April 16, 2014

NBA News: Cavaliers part ways with head coach Byron Scott

The Cleveland Cavaliers have decided to part ways with head coach Byron Scott, per a report from the Akron Beacon-Journal.

“I have tremendous respect for Byron professionally and a great deal of admiration for him personally. At the same time, it is critical for where we are as a team to ensure that we capitalize on every opportunity for development and success and we have fallen short of that on the court,” said Cavaliers general manager Chris Grant on the matter. “I believe we needed to make this change in order to get to a better position to achieve our goals. I know I speak on behalf of the entire Cavs organization and the Cleveland community, in thanking Byron for his three years here and his hard work and many contributions on and off the court. We wish Bryon and his wife, Anita, the best.”

Scott, 52, was named the 18th head coach in Cleveland Cavaliers history on July 1, 2010. The Cavaliers’ record during Scott’s tenure as Head Coach was 64-166.

“I want to thank Chris Grant, Dan Gilbert and the Cavaliers organization for the opportunity I had to coach this team the last three seasons,” said Scott. “Anita and I have enjoyed our time here in Cleveland and greatly appreciate the support we received from this special community and the many friendships we developed. I am certainly proud of the progress that many of our players have made and greatly appreciate the dedication of my coaches and our team in our efforts to attain the success we all desired.”

The Cavaliers will immediately commence a search, led by General Manager Chris Grant, for the team’s next head coach. Names that have been speculated about include Miami Heat assistant coach Tim Fizdale and former NBA head coaches Mike Brown and Stan Van Gundy. Brian Shaw, a candidate in 2010 when the team hired Scott, is reportedly also a potential candidate.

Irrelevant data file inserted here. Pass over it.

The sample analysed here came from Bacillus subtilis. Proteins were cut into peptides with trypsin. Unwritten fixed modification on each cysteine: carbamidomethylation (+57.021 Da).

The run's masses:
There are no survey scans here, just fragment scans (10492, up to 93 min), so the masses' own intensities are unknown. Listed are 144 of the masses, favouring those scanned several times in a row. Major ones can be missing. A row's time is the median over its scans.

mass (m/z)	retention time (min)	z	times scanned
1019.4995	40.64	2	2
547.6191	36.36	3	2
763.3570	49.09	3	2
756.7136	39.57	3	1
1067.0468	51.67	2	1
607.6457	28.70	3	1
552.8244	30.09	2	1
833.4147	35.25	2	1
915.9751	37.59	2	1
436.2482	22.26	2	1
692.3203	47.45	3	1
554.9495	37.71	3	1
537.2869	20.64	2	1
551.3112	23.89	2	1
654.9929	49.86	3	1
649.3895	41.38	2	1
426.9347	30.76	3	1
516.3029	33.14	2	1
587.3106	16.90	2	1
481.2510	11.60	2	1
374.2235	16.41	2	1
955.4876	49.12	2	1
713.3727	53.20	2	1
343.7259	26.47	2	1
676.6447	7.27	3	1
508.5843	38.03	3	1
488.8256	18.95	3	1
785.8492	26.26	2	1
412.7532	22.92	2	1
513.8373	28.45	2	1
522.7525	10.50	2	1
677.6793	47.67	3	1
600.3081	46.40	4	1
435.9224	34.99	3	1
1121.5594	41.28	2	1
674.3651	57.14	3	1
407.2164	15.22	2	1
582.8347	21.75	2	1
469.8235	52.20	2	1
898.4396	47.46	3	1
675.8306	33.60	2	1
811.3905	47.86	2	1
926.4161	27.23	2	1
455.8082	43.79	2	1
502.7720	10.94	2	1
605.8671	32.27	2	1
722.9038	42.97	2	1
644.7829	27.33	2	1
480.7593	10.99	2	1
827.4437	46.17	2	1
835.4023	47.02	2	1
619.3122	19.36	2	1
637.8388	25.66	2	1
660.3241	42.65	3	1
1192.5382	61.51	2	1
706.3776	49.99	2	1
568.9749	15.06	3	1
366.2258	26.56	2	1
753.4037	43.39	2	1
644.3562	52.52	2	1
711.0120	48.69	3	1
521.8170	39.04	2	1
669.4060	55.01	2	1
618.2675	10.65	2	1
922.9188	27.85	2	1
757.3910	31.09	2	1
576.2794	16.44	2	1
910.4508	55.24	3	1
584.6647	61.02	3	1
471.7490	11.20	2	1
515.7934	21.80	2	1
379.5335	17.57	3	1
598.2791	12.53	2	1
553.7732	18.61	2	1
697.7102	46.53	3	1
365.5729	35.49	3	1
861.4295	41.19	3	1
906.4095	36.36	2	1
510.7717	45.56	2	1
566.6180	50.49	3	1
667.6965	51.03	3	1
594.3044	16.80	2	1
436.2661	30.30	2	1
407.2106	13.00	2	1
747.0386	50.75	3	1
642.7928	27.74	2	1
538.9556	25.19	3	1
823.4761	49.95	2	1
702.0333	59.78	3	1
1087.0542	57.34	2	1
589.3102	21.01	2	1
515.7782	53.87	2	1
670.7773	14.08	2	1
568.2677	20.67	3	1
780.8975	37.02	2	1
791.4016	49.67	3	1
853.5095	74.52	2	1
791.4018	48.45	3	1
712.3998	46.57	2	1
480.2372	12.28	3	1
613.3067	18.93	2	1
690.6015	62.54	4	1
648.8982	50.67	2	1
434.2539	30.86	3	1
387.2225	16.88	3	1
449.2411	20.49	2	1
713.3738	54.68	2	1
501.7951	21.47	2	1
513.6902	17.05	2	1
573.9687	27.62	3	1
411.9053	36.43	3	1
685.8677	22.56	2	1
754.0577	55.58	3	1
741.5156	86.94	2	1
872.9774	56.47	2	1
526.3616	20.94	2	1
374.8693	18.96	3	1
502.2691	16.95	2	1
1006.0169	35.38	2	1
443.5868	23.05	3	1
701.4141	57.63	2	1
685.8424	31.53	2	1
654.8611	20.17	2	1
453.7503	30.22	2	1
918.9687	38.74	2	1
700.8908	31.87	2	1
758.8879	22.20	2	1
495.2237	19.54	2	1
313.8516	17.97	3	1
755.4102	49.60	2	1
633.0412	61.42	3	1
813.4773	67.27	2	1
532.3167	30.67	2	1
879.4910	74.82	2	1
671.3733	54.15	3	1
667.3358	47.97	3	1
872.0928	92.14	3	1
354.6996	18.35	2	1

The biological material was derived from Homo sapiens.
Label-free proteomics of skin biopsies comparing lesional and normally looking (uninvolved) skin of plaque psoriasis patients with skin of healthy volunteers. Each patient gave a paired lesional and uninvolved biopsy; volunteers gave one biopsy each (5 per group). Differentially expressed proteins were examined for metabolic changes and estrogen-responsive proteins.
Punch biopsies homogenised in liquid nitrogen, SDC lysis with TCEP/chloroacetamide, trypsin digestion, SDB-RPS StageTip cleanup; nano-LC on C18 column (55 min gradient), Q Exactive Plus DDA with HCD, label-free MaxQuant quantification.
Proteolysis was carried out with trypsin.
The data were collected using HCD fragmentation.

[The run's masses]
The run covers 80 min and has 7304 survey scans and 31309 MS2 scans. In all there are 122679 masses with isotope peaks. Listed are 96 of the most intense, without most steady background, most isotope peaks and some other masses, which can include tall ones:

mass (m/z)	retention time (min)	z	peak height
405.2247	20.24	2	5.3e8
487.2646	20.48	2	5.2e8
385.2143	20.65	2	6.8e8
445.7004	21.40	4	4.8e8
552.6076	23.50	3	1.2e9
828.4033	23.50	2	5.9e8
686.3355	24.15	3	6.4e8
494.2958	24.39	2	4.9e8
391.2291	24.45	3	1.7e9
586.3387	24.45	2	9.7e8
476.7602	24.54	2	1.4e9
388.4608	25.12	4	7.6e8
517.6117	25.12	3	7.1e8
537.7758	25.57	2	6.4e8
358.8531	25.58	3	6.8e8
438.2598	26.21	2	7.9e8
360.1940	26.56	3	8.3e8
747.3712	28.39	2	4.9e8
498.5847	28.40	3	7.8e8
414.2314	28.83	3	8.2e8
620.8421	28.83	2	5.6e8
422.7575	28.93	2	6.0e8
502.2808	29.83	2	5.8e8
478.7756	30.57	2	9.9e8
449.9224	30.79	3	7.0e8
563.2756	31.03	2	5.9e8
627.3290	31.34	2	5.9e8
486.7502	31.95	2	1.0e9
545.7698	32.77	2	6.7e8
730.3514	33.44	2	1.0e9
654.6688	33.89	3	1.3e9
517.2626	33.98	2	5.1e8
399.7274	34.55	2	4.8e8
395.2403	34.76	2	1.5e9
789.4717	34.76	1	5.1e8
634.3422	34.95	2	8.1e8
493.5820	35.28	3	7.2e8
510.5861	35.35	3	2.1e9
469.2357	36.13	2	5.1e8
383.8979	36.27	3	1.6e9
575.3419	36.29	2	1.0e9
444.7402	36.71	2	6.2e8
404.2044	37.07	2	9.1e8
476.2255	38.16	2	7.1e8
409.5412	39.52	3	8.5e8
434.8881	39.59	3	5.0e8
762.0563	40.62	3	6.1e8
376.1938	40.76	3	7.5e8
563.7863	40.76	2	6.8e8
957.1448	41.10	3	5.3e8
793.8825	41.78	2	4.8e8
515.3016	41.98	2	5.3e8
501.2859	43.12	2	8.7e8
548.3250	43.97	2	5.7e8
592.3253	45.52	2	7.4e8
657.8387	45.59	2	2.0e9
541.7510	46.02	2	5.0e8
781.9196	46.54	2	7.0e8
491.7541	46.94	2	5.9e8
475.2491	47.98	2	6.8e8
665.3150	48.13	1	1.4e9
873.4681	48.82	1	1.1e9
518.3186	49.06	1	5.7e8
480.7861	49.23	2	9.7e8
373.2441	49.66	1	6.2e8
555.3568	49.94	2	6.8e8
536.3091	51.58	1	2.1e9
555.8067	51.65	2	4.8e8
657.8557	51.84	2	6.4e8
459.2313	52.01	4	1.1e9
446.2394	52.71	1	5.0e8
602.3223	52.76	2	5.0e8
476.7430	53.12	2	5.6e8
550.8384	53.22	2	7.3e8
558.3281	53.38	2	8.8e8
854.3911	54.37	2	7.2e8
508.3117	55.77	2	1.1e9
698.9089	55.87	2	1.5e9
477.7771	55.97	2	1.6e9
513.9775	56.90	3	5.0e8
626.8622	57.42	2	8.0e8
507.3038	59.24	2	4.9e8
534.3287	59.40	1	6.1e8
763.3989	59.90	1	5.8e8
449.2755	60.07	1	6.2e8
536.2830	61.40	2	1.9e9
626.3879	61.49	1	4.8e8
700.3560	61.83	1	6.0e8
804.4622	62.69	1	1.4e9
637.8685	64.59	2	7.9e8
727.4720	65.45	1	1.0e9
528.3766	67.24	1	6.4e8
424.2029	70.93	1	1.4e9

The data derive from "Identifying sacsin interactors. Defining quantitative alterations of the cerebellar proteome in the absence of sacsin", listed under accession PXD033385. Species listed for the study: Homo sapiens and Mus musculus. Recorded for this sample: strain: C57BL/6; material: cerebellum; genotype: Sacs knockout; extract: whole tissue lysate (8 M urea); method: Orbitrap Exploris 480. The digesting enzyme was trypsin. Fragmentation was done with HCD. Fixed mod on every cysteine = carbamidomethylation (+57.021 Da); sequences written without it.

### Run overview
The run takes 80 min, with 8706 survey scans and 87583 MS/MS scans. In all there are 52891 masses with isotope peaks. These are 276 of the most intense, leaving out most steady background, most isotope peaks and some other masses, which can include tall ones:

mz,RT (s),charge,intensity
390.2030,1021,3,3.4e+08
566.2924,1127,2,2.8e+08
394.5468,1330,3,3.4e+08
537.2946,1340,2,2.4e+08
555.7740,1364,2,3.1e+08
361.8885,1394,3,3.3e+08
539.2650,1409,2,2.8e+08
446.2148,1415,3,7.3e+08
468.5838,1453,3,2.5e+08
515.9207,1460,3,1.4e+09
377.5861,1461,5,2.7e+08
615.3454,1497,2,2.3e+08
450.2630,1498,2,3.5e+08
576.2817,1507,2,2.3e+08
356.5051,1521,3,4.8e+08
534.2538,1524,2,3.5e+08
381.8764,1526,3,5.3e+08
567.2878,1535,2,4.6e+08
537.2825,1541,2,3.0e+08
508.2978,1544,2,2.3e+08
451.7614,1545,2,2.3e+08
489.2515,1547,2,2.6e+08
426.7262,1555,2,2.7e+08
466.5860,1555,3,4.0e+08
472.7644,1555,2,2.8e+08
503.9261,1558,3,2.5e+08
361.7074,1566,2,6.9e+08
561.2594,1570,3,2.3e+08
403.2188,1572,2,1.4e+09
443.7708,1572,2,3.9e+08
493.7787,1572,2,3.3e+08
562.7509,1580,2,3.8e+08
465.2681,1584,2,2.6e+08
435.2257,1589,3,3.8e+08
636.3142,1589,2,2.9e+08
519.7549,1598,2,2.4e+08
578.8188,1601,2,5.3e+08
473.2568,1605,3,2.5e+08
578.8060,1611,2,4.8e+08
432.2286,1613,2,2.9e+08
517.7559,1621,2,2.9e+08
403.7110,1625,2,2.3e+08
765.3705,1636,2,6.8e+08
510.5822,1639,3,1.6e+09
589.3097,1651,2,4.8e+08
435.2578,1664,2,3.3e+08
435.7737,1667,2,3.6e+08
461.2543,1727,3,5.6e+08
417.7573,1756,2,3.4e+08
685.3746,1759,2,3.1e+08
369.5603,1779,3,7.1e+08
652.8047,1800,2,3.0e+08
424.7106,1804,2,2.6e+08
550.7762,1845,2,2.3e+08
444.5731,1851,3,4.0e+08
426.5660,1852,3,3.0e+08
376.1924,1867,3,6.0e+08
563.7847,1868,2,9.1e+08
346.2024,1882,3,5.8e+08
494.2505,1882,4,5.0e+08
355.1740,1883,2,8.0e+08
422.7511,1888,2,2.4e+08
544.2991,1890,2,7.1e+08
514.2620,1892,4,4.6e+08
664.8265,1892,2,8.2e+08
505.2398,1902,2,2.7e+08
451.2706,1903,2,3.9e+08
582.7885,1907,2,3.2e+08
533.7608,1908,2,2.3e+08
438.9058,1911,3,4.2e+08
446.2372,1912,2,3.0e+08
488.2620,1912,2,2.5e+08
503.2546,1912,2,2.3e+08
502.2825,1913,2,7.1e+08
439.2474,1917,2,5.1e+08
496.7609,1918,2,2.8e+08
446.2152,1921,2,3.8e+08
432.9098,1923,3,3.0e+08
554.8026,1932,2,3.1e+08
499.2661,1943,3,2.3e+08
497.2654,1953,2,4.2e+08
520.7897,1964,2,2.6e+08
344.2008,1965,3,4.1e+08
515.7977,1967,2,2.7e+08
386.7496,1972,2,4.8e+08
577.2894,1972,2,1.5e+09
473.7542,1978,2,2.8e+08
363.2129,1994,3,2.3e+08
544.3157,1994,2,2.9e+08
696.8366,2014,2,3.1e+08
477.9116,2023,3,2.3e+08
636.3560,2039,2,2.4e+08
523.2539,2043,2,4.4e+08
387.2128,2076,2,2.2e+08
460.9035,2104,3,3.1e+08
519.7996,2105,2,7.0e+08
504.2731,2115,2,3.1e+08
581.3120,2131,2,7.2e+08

“I wish Byron Scott and his entire family the best going forward. Byron is a class guy, both on and off the court, and I thank him for his three years of coaching the Cavaliers,” said Cavaliers majority owner Dan Gilbert.

“I fully support the difficult move that was made today. Although we saw progress with young individual player development, we did not see the kind of progress we expected on the team level this past season. We understand it was challenging with the injuries, but when you are at our stage in the building process, you don’t only measure team progress in wins and losses.

It has been our strong and stated belief that when our team once again returns to competing at the NBA’s highest levels it will be because we have achieved our goals on the defensive side of the court.

Our fans have been incredibly loyal and supportive during these transition years. They deserve better than we have been delivering as of late and it is our full intent to deliver them the kind of competitive team that they expect to see on the court beginning next season,” Gilbert concluded.

Scott, hired in the wake of The Decision in 2010, amassed a .278 winning percentage with the Cavaliers. He was brought on to spearhead a rebuilding process that involved multiple lottery selections, dealing with many injuries along the way. Nevertheless, Scott’s team regressed throughout the 2012-13 season, finishing 29th in field goal percentage (.434) and dead last in field goal percentage allowed (..476)—they allowed a league-worst 1.27 points per shot.

Scott had his option for the 2013-14 season picked up by the Cavaliers this past summer, but the lack of growth and direction—coupled with rumblings of a locker room lost—would eventually prove to force Dan Gilbert and Chris Grant to look in another direction. Gilbert and Grant had been mysteriously quiet for much of the last six weeks of the NBA season.

Speculation surrounding Scott’s dismissal was reported earlier this week.

[Related: A big summer for Kyrie, in more ways than one]